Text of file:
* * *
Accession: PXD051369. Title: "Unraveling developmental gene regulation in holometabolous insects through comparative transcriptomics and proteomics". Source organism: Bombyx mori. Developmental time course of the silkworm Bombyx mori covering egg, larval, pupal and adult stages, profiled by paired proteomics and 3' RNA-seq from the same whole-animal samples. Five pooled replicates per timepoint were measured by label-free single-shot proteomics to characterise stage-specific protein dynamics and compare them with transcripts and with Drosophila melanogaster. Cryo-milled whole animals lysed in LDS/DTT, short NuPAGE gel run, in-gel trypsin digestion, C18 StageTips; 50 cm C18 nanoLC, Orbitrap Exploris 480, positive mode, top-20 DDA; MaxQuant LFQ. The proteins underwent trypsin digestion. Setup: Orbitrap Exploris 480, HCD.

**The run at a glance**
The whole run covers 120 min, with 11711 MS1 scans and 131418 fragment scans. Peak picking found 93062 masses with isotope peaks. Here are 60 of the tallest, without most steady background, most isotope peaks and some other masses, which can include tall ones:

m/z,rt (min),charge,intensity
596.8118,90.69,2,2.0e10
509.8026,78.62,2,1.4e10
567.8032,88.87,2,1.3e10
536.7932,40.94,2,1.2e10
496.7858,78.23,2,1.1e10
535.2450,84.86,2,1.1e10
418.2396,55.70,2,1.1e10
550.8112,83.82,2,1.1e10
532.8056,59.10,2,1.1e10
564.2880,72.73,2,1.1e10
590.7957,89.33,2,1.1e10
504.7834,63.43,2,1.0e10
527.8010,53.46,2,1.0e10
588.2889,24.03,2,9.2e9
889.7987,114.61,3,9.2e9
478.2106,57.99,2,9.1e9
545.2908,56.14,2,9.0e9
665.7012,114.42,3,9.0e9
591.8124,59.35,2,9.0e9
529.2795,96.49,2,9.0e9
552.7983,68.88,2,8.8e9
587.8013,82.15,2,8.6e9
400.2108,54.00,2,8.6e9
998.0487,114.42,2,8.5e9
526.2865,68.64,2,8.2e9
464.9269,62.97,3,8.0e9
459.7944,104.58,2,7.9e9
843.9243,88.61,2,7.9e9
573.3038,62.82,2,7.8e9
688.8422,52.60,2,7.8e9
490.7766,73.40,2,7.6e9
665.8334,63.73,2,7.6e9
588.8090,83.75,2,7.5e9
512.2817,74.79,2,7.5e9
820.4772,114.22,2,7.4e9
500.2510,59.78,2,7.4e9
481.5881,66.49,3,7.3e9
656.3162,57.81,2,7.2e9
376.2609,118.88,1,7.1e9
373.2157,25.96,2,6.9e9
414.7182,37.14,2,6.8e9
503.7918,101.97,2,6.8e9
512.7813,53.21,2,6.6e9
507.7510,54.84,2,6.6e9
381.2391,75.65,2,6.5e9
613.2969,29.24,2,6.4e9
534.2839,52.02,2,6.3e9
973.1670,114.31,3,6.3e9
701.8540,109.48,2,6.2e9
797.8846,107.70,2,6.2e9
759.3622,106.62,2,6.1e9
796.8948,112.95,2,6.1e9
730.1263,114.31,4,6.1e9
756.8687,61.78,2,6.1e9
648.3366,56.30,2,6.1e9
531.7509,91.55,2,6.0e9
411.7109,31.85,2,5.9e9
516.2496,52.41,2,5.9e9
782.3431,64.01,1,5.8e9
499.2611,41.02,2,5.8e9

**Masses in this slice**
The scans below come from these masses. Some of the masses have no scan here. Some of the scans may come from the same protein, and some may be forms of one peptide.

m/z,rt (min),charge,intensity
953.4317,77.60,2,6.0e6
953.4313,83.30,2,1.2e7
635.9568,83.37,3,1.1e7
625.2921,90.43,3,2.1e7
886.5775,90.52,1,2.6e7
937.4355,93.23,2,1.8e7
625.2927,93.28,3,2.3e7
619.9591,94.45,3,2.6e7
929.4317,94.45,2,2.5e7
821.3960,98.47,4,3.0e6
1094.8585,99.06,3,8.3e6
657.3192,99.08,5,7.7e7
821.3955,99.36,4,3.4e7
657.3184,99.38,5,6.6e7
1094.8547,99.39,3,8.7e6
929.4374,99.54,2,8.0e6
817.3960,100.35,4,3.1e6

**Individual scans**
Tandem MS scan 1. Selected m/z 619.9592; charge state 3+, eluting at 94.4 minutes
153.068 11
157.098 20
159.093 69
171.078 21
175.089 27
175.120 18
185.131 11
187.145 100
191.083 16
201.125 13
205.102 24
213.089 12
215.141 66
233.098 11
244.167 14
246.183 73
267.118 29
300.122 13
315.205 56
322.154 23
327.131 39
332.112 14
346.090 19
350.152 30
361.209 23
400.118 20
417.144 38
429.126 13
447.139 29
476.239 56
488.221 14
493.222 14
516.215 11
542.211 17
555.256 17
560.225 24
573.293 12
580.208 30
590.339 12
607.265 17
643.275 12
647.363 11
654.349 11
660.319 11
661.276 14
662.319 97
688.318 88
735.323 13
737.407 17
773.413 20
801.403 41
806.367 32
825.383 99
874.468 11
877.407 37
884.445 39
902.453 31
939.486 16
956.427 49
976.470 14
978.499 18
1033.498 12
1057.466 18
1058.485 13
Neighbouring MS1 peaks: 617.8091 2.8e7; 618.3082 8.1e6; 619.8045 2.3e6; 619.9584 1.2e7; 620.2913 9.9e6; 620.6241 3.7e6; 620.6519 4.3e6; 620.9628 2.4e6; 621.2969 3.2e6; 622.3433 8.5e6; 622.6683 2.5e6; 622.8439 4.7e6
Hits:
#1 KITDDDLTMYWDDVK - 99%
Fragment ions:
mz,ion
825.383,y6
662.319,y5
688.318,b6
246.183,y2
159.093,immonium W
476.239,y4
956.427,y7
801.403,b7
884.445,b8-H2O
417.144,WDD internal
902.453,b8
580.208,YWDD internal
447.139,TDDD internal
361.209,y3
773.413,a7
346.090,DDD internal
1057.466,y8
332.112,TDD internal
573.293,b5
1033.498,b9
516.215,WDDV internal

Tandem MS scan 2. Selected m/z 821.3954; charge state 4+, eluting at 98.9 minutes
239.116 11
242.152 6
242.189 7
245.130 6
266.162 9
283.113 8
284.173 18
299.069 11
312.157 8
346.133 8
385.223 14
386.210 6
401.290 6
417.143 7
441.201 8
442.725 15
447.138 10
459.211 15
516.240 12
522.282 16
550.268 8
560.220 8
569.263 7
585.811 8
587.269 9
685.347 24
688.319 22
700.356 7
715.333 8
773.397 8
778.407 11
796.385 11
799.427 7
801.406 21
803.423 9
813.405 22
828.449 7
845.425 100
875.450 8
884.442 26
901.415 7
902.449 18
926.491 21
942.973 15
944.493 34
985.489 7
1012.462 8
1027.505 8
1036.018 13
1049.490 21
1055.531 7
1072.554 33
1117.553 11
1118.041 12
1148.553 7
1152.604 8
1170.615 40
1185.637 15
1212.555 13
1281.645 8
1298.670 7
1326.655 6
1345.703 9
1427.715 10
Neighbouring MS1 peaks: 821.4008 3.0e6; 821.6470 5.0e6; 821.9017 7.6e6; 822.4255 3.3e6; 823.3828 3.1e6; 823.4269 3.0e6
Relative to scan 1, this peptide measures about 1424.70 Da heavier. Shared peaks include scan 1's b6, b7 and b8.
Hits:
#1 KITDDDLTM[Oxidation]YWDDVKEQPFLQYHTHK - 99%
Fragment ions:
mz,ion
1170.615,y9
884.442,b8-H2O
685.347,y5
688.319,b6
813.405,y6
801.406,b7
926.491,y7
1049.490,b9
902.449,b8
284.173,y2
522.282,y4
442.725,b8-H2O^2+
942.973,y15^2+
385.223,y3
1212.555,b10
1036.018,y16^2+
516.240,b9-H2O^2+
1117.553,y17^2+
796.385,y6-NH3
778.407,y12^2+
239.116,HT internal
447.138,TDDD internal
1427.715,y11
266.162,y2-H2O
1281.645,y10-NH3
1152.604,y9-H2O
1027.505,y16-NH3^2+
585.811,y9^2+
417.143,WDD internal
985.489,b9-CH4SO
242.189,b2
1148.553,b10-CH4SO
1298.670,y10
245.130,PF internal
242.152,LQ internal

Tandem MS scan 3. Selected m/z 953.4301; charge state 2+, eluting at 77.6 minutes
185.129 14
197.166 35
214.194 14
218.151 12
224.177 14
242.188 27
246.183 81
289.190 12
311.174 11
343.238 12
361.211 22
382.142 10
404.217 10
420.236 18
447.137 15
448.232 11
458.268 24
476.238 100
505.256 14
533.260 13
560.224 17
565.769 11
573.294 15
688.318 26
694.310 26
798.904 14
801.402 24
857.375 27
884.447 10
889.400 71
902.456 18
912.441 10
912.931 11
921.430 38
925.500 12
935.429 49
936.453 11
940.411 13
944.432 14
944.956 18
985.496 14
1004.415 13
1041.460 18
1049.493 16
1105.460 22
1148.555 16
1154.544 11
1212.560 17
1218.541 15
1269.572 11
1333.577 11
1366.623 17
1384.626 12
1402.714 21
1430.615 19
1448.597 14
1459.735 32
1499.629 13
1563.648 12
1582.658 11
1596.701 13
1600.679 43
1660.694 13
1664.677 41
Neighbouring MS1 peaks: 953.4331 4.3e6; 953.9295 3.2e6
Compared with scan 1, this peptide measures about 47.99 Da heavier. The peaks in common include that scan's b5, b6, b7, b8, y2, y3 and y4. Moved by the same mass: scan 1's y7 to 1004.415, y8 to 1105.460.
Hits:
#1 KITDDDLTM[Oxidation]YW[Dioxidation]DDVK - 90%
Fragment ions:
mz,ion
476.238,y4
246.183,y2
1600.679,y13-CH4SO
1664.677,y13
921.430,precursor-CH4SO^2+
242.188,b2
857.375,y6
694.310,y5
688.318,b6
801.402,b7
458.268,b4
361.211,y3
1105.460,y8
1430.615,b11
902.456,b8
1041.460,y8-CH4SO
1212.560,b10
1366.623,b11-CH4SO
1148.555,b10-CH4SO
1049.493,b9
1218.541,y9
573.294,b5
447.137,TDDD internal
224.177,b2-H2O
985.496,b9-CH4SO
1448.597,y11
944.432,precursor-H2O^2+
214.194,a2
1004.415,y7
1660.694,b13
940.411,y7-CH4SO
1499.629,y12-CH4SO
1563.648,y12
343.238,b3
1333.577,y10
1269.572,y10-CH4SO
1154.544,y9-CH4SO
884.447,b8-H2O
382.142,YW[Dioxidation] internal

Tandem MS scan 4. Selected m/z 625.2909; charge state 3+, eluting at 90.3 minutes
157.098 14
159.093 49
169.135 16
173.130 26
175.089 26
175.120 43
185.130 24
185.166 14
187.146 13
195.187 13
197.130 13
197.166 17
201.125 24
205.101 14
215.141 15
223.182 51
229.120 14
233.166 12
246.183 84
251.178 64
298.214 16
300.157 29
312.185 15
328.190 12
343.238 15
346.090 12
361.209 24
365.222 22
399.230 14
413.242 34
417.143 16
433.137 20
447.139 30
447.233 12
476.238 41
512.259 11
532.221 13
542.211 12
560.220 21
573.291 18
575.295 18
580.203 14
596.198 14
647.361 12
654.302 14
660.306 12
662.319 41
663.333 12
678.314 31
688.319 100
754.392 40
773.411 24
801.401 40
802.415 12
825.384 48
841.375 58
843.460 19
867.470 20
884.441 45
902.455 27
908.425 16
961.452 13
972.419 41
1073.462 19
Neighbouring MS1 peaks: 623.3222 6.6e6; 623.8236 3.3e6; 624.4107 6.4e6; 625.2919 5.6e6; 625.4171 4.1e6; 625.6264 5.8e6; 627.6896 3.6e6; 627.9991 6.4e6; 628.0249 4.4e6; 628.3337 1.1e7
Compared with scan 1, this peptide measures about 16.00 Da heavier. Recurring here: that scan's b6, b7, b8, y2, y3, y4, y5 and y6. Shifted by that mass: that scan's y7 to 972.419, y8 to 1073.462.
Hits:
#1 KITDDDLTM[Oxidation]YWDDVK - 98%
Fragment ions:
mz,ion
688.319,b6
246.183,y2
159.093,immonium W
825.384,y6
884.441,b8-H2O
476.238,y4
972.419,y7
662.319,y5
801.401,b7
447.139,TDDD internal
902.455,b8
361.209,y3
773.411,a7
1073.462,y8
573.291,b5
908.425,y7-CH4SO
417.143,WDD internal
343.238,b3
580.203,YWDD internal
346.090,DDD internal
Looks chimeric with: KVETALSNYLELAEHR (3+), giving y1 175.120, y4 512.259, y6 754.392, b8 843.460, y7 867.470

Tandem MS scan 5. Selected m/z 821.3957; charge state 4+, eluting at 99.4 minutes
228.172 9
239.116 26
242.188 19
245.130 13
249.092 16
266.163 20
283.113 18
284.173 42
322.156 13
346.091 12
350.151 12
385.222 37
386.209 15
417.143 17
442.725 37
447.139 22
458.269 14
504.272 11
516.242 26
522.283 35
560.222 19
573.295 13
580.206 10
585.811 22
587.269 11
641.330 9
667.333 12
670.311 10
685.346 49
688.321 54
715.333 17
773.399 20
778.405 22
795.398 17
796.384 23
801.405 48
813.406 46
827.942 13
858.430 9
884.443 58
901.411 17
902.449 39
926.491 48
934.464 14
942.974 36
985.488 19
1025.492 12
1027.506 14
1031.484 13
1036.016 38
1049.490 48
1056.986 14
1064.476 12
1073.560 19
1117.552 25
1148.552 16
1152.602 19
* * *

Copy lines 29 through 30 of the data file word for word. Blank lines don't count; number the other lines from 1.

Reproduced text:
526.2865,68.64,2,8.2e9
464.9269,62.97,3,8.0e9